Streets in Hendersonville are flooded due to large amounts of rain. The city has asked that individuals to not walk, swim or drive through the flood waters.

According to the City of Hendersonville, barricades have been put in areas impacted by flooding. Drivers are urged to not drive around barricades. Citations will be given out to drivers who ignore barricades.

The area’s Flood Response Plan has been upgraded to Flood Level 3, which means that flooding is actively happening.

The following roads and intersections are closed either by the City or the North Carolina Department of Transportation (NCDOT):

Laurens County

Residents in Laurens County shared images of flooding in the area.

A small SC town trusted him with a dream. Now half its annual budget is gone.

PACOLET — Next door to Pacolet Town Hall sits a historic mill building that once was the center of the small Upstate town’s industry, but now languishes in disrepair.The town had a vision to reclaim the Pacolet Mill Cloth Room and Warehouse’s former glory by renovating it into a senior center.But nearly a decade later and more than $500,000 in public funds gone, the building rots and the contractor entrusted to fix it has been convicted of fraud.The money amounts to roughly half the annual budget for th...

PACOLET — Next door to Pacolet Town Hall sits a historic mill building that once was the center of the small Upstate town’s industry, but now languishes in disrepair.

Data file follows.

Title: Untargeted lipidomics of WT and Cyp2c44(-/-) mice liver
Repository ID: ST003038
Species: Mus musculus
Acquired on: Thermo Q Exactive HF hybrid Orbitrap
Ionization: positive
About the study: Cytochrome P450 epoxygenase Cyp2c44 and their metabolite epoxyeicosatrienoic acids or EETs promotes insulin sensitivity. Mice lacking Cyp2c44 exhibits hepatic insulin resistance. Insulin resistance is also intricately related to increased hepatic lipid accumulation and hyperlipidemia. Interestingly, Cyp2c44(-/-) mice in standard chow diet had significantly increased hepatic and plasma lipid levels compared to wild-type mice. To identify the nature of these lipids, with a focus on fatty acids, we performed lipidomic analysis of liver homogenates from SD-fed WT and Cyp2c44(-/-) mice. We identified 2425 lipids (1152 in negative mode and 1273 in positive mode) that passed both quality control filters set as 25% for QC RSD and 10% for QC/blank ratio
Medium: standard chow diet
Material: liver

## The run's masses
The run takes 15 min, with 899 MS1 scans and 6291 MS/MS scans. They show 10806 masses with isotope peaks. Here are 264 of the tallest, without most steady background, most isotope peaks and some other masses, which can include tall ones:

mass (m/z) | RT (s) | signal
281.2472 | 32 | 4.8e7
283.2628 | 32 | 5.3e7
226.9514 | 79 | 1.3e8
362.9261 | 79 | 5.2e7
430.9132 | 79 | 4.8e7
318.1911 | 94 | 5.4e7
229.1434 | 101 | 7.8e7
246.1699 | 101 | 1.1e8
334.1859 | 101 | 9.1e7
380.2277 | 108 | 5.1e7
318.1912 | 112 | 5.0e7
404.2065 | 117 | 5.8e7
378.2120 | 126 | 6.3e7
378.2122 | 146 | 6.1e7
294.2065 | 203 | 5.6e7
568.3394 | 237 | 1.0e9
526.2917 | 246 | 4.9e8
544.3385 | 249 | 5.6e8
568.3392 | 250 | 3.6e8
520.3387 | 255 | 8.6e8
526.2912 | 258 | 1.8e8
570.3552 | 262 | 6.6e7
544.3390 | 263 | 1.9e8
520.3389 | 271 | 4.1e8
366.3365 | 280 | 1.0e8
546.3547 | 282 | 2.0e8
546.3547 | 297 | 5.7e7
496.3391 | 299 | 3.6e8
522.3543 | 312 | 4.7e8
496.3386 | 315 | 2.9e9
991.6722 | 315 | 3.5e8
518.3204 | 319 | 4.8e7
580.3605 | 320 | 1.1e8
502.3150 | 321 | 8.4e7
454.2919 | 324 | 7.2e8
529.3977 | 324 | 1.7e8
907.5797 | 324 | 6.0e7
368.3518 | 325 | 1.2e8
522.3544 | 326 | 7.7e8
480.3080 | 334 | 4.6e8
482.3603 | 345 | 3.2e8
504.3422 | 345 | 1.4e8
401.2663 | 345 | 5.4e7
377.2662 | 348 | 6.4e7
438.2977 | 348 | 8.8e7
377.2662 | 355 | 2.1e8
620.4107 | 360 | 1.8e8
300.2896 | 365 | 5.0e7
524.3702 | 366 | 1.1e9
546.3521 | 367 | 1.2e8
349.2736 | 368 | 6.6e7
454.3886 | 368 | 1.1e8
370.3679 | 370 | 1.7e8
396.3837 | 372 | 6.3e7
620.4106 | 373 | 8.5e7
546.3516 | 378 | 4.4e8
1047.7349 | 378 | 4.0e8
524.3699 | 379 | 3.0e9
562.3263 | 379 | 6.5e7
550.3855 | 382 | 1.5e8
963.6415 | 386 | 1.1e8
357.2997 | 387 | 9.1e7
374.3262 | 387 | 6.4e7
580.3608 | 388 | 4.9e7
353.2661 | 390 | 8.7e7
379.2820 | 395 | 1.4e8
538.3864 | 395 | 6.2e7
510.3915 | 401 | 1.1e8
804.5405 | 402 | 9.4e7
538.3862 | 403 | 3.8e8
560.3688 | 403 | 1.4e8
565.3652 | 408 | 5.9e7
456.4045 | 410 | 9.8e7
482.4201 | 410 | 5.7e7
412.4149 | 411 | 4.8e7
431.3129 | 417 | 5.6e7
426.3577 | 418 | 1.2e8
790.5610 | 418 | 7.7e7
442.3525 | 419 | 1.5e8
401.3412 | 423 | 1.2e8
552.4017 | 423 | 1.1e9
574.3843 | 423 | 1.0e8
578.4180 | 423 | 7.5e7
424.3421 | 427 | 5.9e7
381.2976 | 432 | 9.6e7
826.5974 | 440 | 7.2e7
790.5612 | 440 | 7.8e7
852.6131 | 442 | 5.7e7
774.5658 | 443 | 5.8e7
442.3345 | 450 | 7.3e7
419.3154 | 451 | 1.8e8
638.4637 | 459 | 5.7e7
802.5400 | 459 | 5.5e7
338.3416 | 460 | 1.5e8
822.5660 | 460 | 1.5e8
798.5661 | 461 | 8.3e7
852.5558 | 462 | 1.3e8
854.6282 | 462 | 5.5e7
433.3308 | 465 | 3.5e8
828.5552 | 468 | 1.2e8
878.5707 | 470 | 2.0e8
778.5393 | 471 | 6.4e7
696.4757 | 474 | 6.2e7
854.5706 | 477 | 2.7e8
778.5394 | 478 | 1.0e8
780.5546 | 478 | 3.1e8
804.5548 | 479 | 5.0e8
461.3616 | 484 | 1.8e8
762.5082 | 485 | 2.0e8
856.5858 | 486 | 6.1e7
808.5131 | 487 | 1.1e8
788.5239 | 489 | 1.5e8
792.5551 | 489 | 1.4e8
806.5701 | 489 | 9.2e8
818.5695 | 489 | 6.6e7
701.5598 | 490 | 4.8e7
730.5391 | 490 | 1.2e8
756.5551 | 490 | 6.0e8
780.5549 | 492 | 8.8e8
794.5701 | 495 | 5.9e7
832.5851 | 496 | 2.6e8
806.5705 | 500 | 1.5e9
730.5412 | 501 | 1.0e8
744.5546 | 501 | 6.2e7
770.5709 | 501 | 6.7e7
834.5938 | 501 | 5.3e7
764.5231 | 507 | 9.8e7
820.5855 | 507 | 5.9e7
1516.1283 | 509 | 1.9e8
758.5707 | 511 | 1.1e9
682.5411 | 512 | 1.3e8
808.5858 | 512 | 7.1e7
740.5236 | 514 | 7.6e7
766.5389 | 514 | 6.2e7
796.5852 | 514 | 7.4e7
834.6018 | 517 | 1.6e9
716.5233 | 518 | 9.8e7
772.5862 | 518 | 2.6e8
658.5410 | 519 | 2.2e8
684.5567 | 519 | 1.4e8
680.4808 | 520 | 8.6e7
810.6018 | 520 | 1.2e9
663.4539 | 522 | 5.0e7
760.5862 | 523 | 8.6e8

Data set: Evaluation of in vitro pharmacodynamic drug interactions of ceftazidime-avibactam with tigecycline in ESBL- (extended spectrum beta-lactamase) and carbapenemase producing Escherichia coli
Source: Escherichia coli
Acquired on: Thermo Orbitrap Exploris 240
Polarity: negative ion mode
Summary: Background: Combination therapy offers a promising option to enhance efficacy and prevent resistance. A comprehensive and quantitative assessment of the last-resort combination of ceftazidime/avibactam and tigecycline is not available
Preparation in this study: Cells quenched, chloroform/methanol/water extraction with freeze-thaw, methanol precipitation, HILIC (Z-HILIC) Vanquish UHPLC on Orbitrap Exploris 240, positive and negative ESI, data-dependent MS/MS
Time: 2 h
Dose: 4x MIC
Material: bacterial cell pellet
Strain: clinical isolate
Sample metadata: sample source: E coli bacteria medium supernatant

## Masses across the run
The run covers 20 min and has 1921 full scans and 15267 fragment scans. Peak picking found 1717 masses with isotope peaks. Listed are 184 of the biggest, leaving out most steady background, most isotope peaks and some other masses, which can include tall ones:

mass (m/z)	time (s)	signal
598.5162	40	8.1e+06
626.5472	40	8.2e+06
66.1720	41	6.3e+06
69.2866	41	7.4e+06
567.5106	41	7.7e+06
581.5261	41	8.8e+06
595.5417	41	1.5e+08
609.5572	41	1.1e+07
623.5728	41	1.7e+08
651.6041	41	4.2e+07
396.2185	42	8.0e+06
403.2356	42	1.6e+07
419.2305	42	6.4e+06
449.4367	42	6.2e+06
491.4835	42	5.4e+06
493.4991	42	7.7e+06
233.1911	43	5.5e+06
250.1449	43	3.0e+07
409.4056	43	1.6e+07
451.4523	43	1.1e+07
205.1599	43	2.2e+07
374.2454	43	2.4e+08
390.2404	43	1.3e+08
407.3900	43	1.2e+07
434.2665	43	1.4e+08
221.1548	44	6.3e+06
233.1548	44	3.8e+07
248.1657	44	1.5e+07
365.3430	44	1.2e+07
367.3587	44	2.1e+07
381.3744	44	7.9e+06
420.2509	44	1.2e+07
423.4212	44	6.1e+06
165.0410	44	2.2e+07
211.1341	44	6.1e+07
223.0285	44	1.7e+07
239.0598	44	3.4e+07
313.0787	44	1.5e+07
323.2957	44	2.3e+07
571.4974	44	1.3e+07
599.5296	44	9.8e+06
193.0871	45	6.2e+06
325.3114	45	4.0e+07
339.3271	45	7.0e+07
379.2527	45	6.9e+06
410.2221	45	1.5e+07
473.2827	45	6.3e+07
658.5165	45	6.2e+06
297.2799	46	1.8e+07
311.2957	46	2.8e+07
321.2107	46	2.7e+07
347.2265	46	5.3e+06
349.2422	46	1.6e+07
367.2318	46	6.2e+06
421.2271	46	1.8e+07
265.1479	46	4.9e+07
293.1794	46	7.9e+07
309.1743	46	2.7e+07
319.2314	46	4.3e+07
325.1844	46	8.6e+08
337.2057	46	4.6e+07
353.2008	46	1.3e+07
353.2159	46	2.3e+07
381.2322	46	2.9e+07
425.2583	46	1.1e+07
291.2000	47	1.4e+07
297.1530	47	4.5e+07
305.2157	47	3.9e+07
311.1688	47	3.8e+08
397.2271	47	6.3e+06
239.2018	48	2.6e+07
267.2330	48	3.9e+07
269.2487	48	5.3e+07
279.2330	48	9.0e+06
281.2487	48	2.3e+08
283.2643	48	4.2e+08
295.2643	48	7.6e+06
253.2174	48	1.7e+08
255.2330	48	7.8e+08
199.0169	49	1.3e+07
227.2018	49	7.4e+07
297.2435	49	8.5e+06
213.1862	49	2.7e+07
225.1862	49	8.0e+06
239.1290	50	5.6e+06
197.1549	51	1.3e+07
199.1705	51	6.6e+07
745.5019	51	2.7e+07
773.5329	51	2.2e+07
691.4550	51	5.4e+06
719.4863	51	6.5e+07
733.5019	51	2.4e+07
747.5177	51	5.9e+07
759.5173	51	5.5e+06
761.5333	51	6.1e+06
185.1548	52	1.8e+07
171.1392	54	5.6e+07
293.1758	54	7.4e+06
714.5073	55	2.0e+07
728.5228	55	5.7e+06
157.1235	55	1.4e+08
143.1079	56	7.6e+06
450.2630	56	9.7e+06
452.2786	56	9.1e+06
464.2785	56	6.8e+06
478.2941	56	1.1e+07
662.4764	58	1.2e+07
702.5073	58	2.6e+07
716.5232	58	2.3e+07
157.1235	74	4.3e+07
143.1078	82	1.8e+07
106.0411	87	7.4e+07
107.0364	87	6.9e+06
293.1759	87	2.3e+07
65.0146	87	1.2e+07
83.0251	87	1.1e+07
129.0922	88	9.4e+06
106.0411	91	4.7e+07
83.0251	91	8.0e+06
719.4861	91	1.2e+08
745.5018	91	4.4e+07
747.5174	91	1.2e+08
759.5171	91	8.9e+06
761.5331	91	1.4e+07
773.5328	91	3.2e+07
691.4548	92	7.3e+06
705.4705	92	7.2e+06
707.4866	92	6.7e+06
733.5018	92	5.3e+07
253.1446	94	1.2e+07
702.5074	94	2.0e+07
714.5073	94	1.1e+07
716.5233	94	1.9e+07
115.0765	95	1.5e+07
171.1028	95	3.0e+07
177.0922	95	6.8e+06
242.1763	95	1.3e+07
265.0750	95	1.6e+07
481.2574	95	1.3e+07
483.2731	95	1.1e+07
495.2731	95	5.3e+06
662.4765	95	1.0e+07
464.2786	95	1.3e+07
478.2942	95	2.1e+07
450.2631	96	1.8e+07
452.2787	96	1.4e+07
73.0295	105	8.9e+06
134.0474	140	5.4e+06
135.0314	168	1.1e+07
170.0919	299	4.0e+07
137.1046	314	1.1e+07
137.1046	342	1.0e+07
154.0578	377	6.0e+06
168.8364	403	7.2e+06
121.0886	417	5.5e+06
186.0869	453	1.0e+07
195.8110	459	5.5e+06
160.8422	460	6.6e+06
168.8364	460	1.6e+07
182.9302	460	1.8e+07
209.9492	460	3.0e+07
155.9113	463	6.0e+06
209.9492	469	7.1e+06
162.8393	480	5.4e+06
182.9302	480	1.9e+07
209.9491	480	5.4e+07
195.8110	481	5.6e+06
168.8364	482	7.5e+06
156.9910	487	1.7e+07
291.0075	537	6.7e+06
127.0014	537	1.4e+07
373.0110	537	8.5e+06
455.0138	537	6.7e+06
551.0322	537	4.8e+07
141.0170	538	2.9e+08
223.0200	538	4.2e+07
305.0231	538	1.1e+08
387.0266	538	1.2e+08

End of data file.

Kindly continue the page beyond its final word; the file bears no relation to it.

The town had a vision to reclaim the Pacolet Mill Cloth Room and Warehouse’s former glory by renovating it into a senior center.

But nearly a decade later and more than $500,000 in public funds gone, the building rots and the contractor entrusted to fix it has been convicted of fraud.

The money amounts to roughly half the annual budget for the town of 2,300, town manager Patrick Kay told The Post and Courier.

Earlier this week, Spartanburg contractor Callis J. Anderson Jr. pleaded guilty to felony embezzlement, breach of trust and obtaining money under false pretenses.

The South Carolina Attorney General’s Office said it weighed whether it was better to take the 68-year-old to trial where he faced as much as two decades in prison or strike a deal that would have the town get back at least a portion of the money.

In 2019, the State Law Enforcement Division accused Anderson of stealing $568,360 from the town between the time he was awarded the renovation contract in 2014 to 2017.

In the Aug. 14 deal, Anderson was sentenced to five years probation on the condition that he pays back $115,000 of the money he was paid.

The town had hoped for much more.

“He stole a dream,” Kay said. “He stole a portion of the community’s future. The $100,000, the town appreciates giving something back, but it pales in comparison to what he actually stole.”

Anderson’s attorney, Rick Vieth, didn’t respond to The Post and Courier’s request to comment.

The Attorney General’s office said that while the restitution is not all of the money that was taken, Anderson wouldn’t agree to a deal that required him to pay more.

“It was best for the town to get the $115,000 rather than zero,” Robert Kittle, spokesman for the Attorney General’s office, told The Post and Courier. “It’s a sure thing with the plea, but not necessarily for the trial.”